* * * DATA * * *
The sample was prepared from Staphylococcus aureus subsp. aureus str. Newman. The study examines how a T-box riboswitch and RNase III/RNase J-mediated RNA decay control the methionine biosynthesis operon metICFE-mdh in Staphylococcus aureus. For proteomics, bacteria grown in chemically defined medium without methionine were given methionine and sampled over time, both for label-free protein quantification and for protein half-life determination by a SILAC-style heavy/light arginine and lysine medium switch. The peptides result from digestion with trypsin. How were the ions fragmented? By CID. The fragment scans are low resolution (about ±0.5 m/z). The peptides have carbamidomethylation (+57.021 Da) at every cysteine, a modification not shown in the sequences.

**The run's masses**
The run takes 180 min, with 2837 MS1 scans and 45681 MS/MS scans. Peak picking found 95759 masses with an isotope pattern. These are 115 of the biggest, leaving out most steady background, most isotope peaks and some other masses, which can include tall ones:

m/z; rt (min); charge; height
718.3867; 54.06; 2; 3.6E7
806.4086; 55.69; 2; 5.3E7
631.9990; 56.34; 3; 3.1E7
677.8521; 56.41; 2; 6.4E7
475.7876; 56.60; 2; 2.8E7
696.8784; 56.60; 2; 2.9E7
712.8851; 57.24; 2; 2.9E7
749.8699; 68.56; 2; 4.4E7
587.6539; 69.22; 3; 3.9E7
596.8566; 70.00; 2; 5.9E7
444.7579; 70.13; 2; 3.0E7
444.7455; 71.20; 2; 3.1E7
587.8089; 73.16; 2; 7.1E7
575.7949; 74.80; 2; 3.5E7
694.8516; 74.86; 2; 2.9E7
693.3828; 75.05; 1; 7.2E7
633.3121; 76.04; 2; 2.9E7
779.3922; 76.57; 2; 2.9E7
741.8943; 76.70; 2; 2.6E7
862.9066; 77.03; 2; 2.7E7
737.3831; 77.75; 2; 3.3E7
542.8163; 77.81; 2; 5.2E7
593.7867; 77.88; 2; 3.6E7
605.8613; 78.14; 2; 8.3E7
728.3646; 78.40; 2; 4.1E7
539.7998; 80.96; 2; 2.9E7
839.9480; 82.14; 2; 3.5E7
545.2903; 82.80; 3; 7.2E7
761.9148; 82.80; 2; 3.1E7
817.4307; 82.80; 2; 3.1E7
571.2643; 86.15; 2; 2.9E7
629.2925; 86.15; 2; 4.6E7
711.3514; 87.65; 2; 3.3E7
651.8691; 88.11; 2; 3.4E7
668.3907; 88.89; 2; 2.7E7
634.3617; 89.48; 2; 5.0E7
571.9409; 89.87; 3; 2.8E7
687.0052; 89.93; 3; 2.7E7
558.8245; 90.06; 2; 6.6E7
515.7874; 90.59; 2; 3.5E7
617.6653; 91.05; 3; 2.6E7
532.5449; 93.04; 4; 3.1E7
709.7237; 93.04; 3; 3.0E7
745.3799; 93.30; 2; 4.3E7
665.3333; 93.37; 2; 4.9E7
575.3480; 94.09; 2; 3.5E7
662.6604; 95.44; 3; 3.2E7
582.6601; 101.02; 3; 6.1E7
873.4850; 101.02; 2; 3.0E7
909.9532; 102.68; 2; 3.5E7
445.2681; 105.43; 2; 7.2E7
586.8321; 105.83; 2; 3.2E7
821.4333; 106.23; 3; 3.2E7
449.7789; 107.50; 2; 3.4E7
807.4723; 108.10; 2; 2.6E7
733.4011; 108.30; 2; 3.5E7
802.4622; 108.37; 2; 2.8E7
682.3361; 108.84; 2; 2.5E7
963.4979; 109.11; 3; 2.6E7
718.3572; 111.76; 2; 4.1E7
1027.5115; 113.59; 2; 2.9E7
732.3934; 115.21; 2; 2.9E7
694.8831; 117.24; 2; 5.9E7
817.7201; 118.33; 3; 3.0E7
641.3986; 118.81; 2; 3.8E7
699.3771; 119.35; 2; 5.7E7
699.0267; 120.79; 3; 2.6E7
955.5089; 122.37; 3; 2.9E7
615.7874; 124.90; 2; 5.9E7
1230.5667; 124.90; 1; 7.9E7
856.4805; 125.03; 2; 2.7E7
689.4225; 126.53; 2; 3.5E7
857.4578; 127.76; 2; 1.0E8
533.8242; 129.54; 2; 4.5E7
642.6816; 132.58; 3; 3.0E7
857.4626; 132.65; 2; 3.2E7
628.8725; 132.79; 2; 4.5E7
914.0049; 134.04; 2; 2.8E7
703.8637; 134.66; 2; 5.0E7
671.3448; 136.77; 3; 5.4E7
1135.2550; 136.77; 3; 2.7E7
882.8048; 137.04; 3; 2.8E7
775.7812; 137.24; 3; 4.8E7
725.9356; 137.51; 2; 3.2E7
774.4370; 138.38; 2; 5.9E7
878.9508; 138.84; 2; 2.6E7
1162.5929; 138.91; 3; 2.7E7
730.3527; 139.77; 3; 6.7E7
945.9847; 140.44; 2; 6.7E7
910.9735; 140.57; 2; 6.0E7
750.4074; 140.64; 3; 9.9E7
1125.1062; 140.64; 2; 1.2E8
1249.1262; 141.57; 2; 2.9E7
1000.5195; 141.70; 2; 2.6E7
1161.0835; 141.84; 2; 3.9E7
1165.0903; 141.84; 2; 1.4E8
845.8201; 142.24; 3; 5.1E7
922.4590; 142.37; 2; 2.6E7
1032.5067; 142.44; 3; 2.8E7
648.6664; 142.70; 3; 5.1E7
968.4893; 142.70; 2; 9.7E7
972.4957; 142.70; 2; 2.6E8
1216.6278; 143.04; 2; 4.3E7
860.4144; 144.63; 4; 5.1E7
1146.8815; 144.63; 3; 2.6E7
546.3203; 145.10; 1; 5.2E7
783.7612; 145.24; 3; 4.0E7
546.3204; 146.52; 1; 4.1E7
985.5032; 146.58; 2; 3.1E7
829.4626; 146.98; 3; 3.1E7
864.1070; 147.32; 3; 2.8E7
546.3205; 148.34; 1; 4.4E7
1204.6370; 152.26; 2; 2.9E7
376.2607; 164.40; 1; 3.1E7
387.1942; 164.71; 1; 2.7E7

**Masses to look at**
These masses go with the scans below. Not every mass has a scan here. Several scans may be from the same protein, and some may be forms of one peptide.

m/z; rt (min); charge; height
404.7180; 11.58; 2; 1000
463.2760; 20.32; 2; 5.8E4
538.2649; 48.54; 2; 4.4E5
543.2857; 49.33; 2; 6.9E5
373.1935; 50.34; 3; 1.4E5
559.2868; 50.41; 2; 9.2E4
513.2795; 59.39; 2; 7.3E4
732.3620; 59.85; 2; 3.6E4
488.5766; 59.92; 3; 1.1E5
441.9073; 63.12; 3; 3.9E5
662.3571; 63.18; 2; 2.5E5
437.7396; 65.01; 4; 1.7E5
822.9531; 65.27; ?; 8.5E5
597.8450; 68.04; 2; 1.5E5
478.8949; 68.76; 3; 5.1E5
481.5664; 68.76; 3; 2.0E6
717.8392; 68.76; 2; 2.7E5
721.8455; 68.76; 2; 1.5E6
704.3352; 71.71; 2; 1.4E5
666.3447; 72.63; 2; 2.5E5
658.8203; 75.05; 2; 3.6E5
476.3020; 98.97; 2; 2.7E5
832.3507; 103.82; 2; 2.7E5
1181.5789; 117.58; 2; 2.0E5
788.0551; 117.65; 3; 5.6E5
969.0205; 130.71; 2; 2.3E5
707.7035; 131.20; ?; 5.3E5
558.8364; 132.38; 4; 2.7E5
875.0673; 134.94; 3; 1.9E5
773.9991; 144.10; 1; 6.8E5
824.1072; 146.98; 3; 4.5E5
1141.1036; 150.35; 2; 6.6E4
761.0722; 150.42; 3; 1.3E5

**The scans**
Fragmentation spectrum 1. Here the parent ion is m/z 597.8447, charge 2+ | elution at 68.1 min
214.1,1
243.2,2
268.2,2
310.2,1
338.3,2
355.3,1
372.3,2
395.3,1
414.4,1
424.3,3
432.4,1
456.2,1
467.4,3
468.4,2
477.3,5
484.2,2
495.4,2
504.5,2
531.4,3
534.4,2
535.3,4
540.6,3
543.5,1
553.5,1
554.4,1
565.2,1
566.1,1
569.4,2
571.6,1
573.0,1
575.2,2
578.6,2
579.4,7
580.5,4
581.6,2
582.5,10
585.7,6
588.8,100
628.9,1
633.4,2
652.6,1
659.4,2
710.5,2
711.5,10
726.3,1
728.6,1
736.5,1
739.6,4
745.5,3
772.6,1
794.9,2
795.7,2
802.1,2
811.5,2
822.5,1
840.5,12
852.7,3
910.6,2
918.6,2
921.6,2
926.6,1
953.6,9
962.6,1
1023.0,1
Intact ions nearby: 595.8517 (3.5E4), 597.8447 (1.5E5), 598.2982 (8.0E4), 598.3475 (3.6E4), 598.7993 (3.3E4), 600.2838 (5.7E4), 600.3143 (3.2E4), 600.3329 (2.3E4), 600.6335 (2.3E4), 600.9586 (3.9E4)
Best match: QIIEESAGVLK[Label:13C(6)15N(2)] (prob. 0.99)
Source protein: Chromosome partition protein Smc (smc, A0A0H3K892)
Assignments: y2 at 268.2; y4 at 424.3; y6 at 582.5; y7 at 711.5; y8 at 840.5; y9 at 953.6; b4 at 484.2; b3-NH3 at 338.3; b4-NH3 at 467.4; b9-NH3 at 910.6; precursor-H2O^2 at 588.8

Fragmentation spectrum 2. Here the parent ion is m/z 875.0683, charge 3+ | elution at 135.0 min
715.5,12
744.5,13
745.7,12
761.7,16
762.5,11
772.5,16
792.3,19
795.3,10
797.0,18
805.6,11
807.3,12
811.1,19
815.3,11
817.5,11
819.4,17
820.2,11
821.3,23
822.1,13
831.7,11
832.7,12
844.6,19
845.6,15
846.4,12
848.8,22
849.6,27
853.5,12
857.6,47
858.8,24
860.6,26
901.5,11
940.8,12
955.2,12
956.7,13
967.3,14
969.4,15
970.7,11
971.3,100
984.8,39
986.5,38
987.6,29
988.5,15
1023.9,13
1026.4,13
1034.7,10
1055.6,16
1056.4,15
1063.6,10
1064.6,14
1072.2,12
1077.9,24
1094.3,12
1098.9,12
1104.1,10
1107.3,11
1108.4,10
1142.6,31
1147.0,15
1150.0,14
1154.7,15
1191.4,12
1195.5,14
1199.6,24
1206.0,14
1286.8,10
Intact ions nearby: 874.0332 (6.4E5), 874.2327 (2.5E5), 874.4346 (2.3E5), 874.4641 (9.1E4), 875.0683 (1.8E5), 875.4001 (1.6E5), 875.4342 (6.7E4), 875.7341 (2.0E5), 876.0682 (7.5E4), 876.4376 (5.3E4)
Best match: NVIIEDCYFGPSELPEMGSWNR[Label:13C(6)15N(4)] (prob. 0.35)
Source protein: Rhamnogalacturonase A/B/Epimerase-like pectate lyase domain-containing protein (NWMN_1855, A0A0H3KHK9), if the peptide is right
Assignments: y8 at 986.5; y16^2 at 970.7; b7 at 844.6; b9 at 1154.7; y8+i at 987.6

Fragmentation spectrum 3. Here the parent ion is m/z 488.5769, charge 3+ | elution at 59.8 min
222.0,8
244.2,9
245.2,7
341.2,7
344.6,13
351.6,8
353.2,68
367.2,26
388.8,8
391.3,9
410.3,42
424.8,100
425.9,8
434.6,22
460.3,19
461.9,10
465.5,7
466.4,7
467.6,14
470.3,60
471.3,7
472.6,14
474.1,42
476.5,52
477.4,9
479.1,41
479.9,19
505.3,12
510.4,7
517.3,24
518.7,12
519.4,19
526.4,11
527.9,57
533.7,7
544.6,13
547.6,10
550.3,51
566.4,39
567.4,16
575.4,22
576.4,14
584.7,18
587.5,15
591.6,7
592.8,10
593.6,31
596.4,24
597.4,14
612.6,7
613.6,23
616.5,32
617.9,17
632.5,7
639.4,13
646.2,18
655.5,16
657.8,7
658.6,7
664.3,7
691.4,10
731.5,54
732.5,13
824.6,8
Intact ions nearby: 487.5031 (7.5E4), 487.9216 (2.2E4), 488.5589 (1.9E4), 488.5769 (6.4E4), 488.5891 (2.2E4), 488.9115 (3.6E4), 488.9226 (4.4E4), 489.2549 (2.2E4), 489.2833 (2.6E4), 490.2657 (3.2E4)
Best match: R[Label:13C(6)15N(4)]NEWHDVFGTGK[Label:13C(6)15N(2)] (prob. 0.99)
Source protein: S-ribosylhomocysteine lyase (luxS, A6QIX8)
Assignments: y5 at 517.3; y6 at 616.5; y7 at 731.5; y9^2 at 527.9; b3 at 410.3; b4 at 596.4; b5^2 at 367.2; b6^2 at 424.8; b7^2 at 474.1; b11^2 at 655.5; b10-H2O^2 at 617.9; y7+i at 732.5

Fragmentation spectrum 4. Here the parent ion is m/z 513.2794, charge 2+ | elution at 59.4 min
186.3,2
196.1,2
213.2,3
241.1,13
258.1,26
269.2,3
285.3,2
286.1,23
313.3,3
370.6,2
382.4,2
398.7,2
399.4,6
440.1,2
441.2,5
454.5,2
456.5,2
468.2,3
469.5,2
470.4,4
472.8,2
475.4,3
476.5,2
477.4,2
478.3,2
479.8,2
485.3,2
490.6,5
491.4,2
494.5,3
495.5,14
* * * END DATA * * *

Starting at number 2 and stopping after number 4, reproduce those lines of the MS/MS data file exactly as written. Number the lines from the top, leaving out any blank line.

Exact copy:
**The run's masses**
The run takes 180 min, with 2837 MS1 scans and 45681 MS/MS scans. Peak picking found 95759 masses with an isotope pattern. These are 115 of the biggest, leaving out most steady background, most isotope peaks and some other masses, which can include tall ones:

m/z; rt (min); charge; height